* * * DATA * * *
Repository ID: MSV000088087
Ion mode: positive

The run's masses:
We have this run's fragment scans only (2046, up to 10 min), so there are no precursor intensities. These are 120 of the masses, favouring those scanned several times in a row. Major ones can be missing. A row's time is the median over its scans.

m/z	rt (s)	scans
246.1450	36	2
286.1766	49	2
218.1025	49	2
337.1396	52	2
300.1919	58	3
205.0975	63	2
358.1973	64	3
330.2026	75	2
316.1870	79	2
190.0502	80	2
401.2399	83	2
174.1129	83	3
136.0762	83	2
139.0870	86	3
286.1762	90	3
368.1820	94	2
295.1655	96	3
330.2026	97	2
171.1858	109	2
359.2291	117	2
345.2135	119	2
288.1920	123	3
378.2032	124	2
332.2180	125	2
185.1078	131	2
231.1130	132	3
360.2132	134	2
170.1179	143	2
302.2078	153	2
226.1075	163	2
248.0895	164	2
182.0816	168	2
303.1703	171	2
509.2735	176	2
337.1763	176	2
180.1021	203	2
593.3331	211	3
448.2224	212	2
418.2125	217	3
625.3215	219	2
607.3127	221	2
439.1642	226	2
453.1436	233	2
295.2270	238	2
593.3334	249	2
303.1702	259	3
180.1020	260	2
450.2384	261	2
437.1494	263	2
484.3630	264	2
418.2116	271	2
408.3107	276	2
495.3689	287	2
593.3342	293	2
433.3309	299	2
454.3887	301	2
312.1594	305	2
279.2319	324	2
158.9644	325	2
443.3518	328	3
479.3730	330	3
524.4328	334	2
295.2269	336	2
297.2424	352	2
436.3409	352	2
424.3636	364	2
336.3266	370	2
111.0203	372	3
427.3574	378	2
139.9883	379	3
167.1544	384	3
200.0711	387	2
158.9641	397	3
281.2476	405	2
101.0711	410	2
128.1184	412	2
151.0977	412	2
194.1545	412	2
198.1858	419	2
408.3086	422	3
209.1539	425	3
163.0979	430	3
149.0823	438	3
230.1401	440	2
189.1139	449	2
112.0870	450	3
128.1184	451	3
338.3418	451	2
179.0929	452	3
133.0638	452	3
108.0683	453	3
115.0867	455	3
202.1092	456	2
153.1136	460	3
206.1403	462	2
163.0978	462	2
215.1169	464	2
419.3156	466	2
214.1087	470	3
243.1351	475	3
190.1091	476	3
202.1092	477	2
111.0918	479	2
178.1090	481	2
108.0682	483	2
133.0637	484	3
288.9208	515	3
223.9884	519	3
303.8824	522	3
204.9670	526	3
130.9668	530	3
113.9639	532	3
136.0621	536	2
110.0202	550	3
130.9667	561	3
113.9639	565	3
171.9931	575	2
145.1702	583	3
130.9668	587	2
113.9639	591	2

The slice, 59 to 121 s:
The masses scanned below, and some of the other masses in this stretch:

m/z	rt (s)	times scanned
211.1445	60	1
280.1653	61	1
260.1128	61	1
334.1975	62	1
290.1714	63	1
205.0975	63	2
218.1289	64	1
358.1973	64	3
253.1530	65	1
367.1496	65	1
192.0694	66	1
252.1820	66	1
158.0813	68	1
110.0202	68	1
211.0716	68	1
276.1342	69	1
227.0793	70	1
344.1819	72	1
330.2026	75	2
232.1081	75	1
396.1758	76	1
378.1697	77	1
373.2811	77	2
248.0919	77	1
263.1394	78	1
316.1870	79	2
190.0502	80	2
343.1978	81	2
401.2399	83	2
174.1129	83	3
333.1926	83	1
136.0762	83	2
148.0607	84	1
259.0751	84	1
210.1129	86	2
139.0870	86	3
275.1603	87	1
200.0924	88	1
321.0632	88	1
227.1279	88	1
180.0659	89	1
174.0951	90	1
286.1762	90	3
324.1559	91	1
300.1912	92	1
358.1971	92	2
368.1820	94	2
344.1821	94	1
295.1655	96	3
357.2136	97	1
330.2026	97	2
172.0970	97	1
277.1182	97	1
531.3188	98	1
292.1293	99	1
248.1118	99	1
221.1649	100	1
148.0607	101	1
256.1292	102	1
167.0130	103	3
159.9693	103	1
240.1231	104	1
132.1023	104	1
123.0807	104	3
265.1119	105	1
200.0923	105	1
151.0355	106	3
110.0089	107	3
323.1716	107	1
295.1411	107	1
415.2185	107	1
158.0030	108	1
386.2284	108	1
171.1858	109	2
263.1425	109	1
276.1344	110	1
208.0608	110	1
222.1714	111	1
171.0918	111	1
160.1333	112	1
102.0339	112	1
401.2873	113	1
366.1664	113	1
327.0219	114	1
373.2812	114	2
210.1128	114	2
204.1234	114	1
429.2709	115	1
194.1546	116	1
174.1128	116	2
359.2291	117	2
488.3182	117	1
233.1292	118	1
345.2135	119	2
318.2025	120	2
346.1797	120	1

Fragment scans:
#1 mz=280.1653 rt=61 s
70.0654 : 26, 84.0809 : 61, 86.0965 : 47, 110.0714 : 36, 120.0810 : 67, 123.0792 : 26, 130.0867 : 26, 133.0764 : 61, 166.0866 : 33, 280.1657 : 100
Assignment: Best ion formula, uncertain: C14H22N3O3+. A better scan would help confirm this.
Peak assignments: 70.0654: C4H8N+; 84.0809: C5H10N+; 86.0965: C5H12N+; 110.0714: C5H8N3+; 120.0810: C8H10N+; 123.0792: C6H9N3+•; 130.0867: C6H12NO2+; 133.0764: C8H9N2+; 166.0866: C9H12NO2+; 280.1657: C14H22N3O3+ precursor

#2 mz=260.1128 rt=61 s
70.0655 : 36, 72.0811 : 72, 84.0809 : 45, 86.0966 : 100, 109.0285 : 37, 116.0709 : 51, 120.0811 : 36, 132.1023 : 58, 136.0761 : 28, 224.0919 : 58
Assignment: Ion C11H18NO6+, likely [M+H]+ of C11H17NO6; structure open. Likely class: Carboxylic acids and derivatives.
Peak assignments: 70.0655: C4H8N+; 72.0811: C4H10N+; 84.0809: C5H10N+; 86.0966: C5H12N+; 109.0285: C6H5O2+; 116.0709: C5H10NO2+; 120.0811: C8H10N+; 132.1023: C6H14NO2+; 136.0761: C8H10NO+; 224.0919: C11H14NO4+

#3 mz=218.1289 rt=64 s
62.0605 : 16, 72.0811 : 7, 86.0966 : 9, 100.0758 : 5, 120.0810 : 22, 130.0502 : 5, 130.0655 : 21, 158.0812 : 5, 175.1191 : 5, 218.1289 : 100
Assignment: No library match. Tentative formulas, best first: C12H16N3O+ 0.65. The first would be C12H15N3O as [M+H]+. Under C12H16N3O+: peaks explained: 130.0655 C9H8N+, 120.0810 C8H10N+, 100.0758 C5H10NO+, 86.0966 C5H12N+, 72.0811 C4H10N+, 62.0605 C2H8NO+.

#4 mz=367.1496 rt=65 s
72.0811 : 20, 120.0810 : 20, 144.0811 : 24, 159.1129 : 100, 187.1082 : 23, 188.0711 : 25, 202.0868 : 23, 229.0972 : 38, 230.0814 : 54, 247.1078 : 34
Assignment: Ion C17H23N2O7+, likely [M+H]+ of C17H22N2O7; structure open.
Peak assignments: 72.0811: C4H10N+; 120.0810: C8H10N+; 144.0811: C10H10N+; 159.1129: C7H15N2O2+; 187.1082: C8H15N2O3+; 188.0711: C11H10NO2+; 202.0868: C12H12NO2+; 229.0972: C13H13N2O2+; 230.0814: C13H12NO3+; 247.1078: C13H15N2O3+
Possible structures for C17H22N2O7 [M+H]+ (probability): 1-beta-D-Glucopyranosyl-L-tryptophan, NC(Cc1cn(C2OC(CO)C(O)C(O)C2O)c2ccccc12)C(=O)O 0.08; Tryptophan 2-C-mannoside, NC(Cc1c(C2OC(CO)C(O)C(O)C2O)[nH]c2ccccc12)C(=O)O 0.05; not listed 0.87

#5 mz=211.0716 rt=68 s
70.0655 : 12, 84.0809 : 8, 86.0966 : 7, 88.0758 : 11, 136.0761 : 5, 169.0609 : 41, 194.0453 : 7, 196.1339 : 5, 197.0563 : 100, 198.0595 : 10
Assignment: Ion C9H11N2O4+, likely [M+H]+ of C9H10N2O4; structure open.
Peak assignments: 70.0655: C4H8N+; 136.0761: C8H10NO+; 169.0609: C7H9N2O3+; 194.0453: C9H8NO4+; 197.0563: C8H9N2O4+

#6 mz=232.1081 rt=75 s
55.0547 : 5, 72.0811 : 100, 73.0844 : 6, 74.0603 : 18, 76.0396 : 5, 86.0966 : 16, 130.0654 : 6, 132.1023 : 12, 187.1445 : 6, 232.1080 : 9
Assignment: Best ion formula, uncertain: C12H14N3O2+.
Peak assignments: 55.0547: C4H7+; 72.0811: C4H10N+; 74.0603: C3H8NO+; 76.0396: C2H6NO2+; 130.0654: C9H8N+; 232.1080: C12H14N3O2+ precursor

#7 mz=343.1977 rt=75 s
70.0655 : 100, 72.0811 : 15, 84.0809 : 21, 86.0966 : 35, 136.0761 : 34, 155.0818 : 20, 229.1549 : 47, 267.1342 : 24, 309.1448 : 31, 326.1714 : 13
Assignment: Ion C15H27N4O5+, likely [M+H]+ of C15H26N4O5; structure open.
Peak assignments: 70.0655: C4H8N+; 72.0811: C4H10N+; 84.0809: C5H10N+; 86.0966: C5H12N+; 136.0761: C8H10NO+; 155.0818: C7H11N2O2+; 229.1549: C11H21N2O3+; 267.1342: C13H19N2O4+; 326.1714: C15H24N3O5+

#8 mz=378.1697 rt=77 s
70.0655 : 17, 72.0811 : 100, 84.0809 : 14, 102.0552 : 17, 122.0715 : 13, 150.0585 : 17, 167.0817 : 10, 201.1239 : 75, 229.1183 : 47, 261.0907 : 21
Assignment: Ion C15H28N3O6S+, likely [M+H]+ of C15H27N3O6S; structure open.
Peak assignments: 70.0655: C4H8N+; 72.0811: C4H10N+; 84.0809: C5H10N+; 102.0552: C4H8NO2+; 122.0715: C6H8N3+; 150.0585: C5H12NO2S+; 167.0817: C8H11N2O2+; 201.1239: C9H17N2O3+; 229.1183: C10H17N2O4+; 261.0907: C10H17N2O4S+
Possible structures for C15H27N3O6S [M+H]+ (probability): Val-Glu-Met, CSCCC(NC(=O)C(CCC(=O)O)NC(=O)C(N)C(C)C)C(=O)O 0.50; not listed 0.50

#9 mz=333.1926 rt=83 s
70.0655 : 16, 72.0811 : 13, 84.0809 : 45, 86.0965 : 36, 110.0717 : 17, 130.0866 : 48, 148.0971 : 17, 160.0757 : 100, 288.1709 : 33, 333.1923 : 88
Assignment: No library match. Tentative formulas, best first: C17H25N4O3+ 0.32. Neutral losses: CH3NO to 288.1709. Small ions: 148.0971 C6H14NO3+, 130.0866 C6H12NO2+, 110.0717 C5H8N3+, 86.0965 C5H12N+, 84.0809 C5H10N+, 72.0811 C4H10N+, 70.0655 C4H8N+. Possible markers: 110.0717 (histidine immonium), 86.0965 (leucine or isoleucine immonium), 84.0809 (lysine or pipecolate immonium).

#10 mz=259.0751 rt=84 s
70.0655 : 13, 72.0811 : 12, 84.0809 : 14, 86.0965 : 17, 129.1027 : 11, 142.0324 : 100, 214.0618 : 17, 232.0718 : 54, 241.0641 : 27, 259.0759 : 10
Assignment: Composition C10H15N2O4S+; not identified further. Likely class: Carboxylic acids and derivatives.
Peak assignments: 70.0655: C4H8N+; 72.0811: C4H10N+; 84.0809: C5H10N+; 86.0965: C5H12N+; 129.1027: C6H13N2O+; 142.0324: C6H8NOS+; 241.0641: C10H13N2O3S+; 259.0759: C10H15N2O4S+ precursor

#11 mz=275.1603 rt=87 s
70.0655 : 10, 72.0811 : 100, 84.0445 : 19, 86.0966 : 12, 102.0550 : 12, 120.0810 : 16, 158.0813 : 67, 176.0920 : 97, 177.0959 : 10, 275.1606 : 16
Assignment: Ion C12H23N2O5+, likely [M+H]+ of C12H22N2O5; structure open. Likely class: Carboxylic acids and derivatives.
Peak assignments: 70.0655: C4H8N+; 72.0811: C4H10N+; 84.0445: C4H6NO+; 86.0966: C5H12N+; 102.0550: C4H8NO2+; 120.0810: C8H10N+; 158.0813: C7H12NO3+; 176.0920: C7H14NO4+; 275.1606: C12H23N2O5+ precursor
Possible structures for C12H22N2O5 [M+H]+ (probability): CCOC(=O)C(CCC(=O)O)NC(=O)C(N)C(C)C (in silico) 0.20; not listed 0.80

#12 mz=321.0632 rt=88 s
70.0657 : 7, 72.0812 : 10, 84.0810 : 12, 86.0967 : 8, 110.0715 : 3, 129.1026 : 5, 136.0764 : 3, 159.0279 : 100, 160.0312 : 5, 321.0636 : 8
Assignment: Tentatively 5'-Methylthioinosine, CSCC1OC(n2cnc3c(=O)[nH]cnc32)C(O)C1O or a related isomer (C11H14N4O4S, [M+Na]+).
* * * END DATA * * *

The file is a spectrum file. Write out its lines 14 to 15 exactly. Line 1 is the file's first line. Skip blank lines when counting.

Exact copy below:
316.1870	79	2
190.0502	80	2